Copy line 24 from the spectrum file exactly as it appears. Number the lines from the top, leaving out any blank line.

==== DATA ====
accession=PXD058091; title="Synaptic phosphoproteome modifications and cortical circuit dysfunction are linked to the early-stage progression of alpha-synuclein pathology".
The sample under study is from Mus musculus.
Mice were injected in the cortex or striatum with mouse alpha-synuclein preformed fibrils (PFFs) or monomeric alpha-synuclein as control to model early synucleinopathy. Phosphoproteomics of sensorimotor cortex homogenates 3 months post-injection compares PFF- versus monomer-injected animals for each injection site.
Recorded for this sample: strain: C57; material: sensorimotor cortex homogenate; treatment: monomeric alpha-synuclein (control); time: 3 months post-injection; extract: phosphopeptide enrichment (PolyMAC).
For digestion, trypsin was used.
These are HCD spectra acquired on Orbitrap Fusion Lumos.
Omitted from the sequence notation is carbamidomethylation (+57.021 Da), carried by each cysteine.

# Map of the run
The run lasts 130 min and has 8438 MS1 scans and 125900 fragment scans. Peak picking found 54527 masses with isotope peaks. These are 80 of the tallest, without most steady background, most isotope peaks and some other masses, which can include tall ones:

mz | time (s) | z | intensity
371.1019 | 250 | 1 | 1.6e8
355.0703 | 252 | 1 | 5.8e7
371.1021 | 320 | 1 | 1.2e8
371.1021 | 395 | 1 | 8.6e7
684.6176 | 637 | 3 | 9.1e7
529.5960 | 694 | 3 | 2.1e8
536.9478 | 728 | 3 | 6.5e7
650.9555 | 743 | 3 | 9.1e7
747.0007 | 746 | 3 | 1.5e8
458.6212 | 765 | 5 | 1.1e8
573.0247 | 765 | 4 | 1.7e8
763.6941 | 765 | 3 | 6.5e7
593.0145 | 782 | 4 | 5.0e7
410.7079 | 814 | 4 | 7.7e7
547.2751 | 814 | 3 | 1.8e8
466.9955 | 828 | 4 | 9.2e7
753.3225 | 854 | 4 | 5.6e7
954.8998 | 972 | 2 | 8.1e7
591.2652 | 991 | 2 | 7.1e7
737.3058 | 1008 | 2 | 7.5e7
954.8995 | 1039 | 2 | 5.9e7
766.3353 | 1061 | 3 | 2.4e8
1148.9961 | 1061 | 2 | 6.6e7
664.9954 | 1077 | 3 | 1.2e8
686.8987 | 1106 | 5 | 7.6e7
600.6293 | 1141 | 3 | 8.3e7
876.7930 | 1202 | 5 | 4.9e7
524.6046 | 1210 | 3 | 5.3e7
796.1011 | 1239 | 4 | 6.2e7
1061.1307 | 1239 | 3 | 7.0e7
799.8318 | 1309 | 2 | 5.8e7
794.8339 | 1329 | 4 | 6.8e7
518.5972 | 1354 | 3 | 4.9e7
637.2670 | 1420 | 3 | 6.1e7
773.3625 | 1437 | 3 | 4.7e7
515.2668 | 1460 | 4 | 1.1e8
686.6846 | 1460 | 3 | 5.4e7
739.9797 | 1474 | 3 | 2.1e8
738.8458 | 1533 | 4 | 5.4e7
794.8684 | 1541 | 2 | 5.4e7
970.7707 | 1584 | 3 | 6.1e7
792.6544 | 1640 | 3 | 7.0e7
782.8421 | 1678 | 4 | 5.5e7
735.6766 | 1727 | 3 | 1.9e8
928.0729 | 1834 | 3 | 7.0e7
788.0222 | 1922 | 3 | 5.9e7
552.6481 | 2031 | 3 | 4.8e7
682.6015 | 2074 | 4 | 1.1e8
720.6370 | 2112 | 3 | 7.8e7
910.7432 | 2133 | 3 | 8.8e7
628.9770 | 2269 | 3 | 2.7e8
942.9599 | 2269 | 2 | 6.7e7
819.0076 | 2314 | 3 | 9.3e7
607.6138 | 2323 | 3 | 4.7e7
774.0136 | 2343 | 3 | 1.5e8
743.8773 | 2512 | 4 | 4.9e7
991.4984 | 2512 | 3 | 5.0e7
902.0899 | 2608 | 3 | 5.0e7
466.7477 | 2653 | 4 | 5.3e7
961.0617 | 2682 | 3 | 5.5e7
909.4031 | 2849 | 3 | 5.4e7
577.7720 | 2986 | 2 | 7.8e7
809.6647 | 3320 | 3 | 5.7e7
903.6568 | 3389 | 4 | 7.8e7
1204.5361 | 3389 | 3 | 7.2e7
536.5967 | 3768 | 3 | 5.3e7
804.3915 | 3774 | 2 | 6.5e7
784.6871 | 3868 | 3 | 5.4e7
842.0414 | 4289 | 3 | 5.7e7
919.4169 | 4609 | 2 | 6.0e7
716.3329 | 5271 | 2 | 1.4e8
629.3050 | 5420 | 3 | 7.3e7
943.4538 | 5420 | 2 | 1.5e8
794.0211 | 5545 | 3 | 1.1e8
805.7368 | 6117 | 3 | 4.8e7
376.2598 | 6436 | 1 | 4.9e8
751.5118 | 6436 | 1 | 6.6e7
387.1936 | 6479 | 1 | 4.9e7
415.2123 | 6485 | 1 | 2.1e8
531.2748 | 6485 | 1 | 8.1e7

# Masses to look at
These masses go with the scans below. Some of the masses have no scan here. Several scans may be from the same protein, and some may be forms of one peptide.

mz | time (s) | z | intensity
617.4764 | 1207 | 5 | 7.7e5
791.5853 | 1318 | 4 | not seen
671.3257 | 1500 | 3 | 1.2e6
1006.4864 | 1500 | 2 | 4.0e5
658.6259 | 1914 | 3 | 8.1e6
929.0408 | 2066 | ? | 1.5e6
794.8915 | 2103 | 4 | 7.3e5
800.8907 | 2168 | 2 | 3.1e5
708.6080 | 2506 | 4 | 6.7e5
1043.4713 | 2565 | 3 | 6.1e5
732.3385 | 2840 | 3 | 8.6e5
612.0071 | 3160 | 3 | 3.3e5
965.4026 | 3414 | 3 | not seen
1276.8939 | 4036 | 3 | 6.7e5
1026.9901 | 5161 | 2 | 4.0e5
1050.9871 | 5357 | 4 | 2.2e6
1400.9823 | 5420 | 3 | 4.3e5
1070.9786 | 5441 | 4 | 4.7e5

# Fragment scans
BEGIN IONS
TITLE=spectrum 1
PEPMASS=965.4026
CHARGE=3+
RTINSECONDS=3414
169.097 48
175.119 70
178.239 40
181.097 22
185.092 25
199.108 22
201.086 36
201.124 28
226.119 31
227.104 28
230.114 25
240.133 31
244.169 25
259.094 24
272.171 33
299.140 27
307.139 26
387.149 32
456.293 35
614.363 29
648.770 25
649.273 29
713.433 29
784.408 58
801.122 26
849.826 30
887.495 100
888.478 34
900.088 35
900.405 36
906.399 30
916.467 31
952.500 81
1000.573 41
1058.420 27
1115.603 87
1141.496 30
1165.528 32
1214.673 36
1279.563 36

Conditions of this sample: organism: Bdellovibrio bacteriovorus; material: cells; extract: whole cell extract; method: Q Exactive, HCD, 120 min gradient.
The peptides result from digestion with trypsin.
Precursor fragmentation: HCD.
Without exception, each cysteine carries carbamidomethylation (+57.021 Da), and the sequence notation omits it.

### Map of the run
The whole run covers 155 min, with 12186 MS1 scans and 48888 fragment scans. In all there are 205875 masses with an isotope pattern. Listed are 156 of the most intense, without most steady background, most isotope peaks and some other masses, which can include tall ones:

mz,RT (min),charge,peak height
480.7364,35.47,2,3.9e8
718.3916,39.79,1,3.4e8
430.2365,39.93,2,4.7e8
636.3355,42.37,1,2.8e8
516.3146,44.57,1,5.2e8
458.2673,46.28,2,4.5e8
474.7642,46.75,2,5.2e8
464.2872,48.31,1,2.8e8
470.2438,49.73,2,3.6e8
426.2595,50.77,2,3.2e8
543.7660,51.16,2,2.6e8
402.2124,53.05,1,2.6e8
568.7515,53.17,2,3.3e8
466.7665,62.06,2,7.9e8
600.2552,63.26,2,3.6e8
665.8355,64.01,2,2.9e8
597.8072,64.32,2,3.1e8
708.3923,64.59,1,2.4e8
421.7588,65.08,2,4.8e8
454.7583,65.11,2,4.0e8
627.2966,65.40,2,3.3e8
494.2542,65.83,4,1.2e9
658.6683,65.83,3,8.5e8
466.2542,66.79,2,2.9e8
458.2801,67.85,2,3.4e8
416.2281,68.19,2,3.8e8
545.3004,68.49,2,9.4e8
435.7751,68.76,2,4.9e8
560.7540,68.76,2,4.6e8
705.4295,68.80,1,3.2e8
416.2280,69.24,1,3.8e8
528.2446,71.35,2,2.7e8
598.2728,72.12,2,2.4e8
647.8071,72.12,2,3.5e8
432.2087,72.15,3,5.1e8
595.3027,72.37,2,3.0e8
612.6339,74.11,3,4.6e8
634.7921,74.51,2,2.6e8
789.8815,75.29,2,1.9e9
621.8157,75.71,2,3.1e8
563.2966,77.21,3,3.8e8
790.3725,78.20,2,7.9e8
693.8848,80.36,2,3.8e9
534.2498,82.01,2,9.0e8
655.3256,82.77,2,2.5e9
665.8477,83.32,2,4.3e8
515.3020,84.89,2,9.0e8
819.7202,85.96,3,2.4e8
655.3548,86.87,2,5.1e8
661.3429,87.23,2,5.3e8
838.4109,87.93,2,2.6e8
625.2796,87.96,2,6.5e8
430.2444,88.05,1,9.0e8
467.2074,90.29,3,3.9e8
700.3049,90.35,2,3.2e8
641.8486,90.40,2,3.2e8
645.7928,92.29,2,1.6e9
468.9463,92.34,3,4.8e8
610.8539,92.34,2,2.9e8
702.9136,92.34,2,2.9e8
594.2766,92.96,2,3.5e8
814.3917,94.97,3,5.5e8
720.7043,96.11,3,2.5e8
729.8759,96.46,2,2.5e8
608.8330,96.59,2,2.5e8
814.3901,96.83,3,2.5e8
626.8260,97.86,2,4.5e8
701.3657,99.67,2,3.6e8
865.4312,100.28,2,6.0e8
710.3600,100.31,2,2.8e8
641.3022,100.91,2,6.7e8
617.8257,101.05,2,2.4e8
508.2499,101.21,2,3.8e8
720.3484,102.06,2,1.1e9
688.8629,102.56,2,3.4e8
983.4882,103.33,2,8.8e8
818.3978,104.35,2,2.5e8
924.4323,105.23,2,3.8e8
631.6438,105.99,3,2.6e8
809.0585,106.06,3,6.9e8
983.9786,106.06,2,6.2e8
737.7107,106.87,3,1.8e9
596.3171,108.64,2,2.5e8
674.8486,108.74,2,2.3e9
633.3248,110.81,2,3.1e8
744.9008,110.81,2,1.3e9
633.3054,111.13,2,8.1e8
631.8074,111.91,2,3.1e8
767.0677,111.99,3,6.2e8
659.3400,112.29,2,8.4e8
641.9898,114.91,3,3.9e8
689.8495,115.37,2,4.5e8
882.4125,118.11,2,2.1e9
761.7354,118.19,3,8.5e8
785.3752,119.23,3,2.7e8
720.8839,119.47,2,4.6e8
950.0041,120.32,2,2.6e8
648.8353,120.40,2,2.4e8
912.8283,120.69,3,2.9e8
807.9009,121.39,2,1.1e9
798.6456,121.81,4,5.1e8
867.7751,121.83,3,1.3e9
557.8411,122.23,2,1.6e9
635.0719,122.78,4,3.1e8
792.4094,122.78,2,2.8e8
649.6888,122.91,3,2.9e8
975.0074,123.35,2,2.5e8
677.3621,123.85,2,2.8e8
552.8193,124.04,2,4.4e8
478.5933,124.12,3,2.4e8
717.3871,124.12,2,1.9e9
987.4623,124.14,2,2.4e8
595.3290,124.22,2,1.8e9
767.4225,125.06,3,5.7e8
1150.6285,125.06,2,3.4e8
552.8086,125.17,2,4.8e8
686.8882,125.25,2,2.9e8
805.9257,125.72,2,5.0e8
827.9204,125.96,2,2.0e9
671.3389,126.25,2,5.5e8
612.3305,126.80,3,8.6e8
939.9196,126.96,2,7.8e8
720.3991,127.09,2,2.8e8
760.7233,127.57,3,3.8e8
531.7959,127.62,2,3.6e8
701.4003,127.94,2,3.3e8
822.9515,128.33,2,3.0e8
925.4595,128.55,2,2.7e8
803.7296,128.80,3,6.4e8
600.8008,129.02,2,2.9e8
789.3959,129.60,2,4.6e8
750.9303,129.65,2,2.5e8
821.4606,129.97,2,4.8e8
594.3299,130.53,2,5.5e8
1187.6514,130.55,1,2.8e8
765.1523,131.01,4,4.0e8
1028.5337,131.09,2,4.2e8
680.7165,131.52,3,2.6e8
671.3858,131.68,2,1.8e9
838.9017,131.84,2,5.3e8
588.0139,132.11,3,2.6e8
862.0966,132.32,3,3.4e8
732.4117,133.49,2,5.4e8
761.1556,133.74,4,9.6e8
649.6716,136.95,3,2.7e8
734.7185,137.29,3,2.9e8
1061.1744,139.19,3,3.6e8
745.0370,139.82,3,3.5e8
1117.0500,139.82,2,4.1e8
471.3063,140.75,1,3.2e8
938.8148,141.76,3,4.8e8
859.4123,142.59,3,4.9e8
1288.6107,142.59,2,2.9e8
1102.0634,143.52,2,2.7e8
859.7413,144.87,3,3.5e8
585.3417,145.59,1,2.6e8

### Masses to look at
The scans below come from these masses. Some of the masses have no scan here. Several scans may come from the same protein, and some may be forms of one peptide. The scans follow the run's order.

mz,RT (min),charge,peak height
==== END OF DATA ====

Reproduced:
410.7079 | 814 | 4 | 7.7e7